Dean: 49:39 that there are cues? I wouldn’t say that they’re obvious because it’s normal for people to behave in erratic ways for people to make decisions with very little consideration that people are very demanding, impulsive, easily triggered. They just get pissed off really quickly. And their tempers escalate really fast people reacting inappropriately to what’s actually happening. And then, if they’re mature enough, they might come back and clean up that mess. But this is just common. So it doesn’t occur is a little bit off for people. And if you’re doing, if you’re behaving that way yourself, then somebody else behaving like that, it makes it or justifies and makes okay. The way that you’re behaving, but it doesn’t make it work. It doesn’t make your life work. What do we see if someone’s just a bit scattered, if they’re vague, if you’re having a conversation with someone and you may have told them pointed something out more than once and yet they ask the question again, They weren’t listening. They’re just not present. So these are all signs of people that aren’t handling their health, their wellbeing, their nutrition, which is foundational optimally. And there’s a real time

Daniel: 51:00 fix for that as well. Like you can correct that behavior pretty quickly. If you flag it by having food or by not having food or by changing the food, or does it really vary depending on the actual behavior at the time? Yeah,

Dean: 51:13 I think the first thing is you’ve got to put the fire out. People need to, if you’re sleep deprived, there’s nothing you need to do other than, correct. That it is that critical. And when people are sleep deprived, it’s really difficult to cause any long-term changes at all. It’s a wellbeing concern. It’s not only. A wellbeing concern to that individual, but if that individual is in a position that could potentially affect the another person’s life, even if they’re just behind the wheel of a car, one of

Daniel: 51:42 the things that police. And security get very good at through the nature of their work is identifying when another person is under the influence of substances, whether they’re intoxicated because of alcohol or because of long-term or short-term drug use and so forth. Can food have a role in that as well? For example, if you got a call to a fast food joint and everybody there had a full stomach, are they likely to behave better, then a call to someone who’s perhaps down on their luck and may not have eaten a solid meal?

Dean: 52:17 It’s an interesting thought, isn’t it? Just look at your own experience when you eat a big meal, you’re drowsy. All you want to do is just you’re in a food coma. So how do you follow instructions? You’re better off people operate, perform better on an empty stomach, but. What happens is when your stomach’s empty. You’re so used to having something in there. In fact, we’ve been conditioned to always have something in there who conditioned us to be that way. Food manufacturers. They always want us to be eating all the time and it keeps us a little bit, somewhat sedated. Is it? It’s a crazy thought, but you want to give your gut an opportunity to stretch. So we don’t, like I said earlier, you don’t consume enough volume of food, but then you want to give it enough time to empty out. Your gut will just thank you. And that interplay between the gut and the brain is so strong that, if you’re going to go if you’re worth several millions of dollars as a professional athlete, are you going to eat junk food? Are you going to eat crap? That’s gonna slow you down in a game. Now some of these athletes have pushed their body to the limit. They can’t push it any further. And now it’s about reaction time. Now it’s about decision-making. Now it’s about having awareness of where your teammates are. How do you do that? Put yourself in ketosis. There are some professional basketball players that keep themselves in a relatively ketogenic state and entire season. Now they’ve got teams of nutritional experts and doctors and they’re monitoring them. But for the average person, you want to be on a low carbohydrate diet. Doesn’t have to be carbohydrate restricted, but like I said, you could include some fruit. I prefer berries and bananas in the morning with some protein. You want to have some carbs in the evening. It might be some, some starchy vegetables or even some rice or something like that. But you don’t overdo it. And you certainly want to avoid as much as you can. The combination of carbohydrates and fat, because that’s what tends to wreak havoc on our pancreas and screw us up metabolically.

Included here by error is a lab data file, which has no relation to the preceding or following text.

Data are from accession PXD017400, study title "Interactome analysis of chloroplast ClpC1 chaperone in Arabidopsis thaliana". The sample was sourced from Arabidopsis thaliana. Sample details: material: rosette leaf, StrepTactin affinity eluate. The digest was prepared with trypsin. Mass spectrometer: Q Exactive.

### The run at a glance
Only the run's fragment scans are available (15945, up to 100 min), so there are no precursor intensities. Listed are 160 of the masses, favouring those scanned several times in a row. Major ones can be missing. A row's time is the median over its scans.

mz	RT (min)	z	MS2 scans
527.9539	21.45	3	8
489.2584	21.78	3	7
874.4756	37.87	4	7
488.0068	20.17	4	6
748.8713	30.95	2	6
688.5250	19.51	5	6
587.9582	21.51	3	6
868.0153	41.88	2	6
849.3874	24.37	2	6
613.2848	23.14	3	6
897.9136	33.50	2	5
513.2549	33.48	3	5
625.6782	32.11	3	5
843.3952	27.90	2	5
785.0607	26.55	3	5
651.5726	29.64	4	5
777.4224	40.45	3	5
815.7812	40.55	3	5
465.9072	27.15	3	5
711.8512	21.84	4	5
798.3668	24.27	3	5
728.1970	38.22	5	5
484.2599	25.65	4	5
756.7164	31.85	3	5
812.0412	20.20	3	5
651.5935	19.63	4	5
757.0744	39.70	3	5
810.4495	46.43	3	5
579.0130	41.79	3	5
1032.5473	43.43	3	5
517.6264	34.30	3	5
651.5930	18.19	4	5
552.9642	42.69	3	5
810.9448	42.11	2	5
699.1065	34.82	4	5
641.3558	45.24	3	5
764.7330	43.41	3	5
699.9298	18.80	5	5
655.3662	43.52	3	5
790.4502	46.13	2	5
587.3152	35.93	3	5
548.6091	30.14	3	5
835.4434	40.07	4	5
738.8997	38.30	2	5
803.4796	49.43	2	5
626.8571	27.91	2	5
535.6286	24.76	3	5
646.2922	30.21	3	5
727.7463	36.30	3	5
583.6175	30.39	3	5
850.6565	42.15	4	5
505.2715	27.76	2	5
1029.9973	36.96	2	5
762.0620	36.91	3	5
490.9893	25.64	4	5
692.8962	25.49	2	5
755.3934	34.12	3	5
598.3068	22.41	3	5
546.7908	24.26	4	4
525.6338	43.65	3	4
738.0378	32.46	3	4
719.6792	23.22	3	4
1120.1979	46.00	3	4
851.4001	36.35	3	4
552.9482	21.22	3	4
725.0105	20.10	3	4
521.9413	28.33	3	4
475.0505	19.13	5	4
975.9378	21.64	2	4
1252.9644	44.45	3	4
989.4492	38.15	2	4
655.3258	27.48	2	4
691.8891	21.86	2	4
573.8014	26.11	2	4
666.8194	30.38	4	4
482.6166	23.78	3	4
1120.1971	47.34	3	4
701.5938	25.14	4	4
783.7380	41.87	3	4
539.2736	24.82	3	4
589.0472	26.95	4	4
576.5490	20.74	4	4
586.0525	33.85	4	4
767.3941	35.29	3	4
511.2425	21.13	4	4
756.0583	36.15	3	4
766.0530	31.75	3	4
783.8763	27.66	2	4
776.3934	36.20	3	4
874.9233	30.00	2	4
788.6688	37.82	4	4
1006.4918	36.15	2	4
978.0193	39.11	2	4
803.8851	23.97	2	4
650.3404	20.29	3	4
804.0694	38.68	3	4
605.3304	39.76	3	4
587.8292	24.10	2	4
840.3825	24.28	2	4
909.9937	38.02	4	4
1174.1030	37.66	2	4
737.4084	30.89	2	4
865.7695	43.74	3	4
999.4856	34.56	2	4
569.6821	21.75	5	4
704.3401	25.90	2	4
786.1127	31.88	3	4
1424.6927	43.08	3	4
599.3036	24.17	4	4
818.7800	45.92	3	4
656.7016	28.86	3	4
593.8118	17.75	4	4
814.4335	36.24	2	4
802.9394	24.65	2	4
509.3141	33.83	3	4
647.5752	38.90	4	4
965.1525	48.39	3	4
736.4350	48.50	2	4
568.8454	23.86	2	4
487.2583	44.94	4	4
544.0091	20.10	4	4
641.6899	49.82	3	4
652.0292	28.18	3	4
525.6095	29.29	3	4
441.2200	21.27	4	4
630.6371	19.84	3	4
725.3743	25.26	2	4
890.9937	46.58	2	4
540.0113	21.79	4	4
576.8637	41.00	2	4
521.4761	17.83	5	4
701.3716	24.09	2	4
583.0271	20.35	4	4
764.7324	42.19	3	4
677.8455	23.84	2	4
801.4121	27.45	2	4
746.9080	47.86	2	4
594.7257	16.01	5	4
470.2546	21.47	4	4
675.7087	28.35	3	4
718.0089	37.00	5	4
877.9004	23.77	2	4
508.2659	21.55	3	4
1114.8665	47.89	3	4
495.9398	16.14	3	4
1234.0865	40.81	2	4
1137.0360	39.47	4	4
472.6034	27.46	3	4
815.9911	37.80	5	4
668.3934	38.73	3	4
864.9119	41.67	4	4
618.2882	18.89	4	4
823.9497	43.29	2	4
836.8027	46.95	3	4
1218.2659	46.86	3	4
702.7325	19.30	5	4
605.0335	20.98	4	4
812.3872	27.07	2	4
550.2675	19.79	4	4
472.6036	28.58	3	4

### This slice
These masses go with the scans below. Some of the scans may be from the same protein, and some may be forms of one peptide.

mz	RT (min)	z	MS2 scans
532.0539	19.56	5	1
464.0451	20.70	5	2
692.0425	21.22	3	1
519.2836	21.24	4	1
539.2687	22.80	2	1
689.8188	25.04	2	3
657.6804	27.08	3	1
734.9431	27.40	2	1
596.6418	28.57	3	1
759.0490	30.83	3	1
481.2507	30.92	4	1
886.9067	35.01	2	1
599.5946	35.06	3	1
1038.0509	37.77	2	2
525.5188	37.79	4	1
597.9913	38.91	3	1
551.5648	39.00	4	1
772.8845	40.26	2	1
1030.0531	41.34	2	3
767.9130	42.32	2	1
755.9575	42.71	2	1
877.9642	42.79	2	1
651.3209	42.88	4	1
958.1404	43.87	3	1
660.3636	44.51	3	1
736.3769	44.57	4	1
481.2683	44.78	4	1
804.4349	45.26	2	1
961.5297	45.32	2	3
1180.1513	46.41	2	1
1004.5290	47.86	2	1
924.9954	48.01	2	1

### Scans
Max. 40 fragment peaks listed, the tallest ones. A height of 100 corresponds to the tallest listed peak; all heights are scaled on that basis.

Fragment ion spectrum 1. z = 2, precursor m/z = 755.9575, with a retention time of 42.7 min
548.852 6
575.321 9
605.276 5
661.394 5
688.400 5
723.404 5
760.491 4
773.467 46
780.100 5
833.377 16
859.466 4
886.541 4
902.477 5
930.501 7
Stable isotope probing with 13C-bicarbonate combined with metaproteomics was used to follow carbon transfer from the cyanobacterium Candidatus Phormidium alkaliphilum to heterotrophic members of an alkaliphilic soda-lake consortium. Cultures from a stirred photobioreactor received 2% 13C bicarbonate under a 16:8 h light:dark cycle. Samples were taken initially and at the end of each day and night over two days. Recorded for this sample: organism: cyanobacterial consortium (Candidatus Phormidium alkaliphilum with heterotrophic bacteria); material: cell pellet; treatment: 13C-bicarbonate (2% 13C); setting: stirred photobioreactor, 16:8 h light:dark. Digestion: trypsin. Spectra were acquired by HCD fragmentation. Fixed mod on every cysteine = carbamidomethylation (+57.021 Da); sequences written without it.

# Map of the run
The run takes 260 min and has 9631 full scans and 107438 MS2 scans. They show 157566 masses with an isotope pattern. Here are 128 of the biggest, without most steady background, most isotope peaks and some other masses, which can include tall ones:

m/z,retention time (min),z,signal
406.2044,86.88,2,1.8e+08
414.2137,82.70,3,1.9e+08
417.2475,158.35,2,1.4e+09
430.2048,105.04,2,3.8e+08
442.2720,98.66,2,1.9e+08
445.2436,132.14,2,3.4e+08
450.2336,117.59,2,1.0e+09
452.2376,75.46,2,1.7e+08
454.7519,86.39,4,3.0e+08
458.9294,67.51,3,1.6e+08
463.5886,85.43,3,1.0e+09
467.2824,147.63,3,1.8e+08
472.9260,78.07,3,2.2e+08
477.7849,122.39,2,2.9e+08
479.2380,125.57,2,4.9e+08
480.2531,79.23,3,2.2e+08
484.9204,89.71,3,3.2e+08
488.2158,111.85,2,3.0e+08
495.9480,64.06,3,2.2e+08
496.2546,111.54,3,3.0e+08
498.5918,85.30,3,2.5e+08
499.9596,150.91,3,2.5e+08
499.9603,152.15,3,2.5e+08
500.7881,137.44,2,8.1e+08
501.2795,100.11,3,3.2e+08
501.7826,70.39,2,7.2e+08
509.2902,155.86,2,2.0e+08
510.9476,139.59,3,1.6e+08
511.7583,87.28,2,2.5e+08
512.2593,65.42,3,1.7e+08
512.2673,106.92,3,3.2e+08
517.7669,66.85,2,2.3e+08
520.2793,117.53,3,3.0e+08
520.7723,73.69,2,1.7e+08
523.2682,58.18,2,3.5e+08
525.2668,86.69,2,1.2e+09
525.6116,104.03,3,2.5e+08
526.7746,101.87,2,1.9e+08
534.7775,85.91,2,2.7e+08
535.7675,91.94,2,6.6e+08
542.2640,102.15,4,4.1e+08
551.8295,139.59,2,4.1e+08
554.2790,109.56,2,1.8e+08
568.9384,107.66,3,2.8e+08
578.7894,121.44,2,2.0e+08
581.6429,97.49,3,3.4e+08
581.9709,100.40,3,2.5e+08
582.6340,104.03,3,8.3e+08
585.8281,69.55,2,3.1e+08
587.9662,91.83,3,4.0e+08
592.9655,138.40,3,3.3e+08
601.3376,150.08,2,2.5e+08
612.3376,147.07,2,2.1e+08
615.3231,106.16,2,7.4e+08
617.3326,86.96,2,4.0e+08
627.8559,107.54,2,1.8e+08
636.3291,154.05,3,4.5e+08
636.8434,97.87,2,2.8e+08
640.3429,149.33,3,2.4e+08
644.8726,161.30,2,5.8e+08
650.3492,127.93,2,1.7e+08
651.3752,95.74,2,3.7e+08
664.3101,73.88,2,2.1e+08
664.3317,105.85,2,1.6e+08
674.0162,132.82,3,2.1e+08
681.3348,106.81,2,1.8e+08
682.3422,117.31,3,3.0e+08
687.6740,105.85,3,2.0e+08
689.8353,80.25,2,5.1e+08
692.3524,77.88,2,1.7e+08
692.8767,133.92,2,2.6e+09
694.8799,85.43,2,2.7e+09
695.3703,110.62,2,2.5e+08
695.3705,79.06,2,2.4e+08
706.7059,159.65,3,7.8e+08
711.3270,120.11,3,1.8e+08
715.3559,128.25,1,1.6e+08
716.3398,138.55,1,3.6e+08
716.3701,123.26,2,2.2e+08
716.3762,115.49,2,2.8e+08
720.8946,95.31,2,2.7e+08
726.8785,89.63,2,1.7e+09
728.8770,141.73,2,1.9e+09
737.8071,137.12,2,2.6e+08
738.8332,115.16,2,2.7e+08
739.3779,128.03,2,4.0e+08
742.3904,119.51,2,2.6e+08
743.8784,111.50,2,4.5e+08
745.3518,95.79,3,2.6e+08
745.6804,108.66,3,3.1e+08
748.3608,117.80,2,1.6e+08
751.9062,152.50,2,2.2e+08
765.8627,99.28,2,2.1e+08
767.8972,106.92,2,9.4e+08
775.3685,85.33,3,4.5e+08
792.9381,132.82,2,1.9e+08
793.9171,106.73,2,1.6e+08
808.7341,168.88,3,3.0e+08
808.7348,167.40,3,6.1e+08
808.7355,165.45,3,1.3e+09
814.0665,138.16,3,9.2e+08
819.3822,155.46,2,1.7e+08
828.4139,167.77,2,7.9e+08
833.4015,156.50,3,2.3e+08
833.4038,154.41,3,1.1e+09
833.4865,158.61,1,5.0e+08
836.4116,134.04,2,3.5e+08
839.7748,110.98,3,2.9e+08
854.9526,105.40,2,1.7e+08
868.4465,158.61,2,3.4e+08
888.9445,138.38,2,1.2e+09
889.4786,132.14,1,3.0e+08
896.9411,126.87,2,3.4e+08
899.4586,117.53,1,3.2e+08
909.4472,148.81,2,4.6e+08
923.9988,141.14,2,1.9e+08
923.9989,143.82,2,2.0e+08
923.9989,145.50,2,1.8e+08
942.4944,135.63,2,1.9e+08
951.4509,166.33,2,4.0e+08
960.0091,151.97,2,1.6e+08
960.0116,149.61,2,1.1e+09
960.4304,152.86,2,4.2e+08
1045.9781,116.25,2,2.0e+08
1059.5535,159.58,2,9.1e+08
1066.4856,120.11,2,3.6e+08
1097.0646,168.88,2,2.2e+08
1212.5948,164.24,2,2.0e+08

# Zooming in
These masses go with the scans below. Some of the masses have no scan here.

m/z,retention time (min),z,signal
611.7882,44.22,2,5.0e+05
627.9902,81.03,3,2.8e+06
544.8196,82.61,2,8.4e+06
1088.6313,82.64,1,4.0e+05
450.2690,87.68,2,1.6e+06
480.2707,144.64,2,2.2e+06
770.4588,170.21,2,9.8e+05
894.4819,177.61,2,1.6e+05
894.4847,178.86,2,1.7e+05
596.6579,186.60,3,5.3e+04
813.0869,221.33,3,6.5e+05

Daniel: 54:29 And what’s a good example of carbohydrates and

54:33 fats

Dean: 54:33 in a meal, oh, in a meal deep fried foods. You want to avoid that. So you want fats that come from sort of healthy sources, like fish oil avocado even some dairy products, I might have a little bit of natural Greek yogurt once in a while, but, I tend to not consume dairy so much. And then, those carbohydrates, you want to whole fruit not fruit juices, there are some juice companies that, tout themselves as being health companies. It’s just. Infuriates me, we’ve done more damage to increasing the risk of fatty liver disease. Then, you know well let me put it this way. Orange juice has been downgraded to a two star health rating. If you can trust those, health star ratings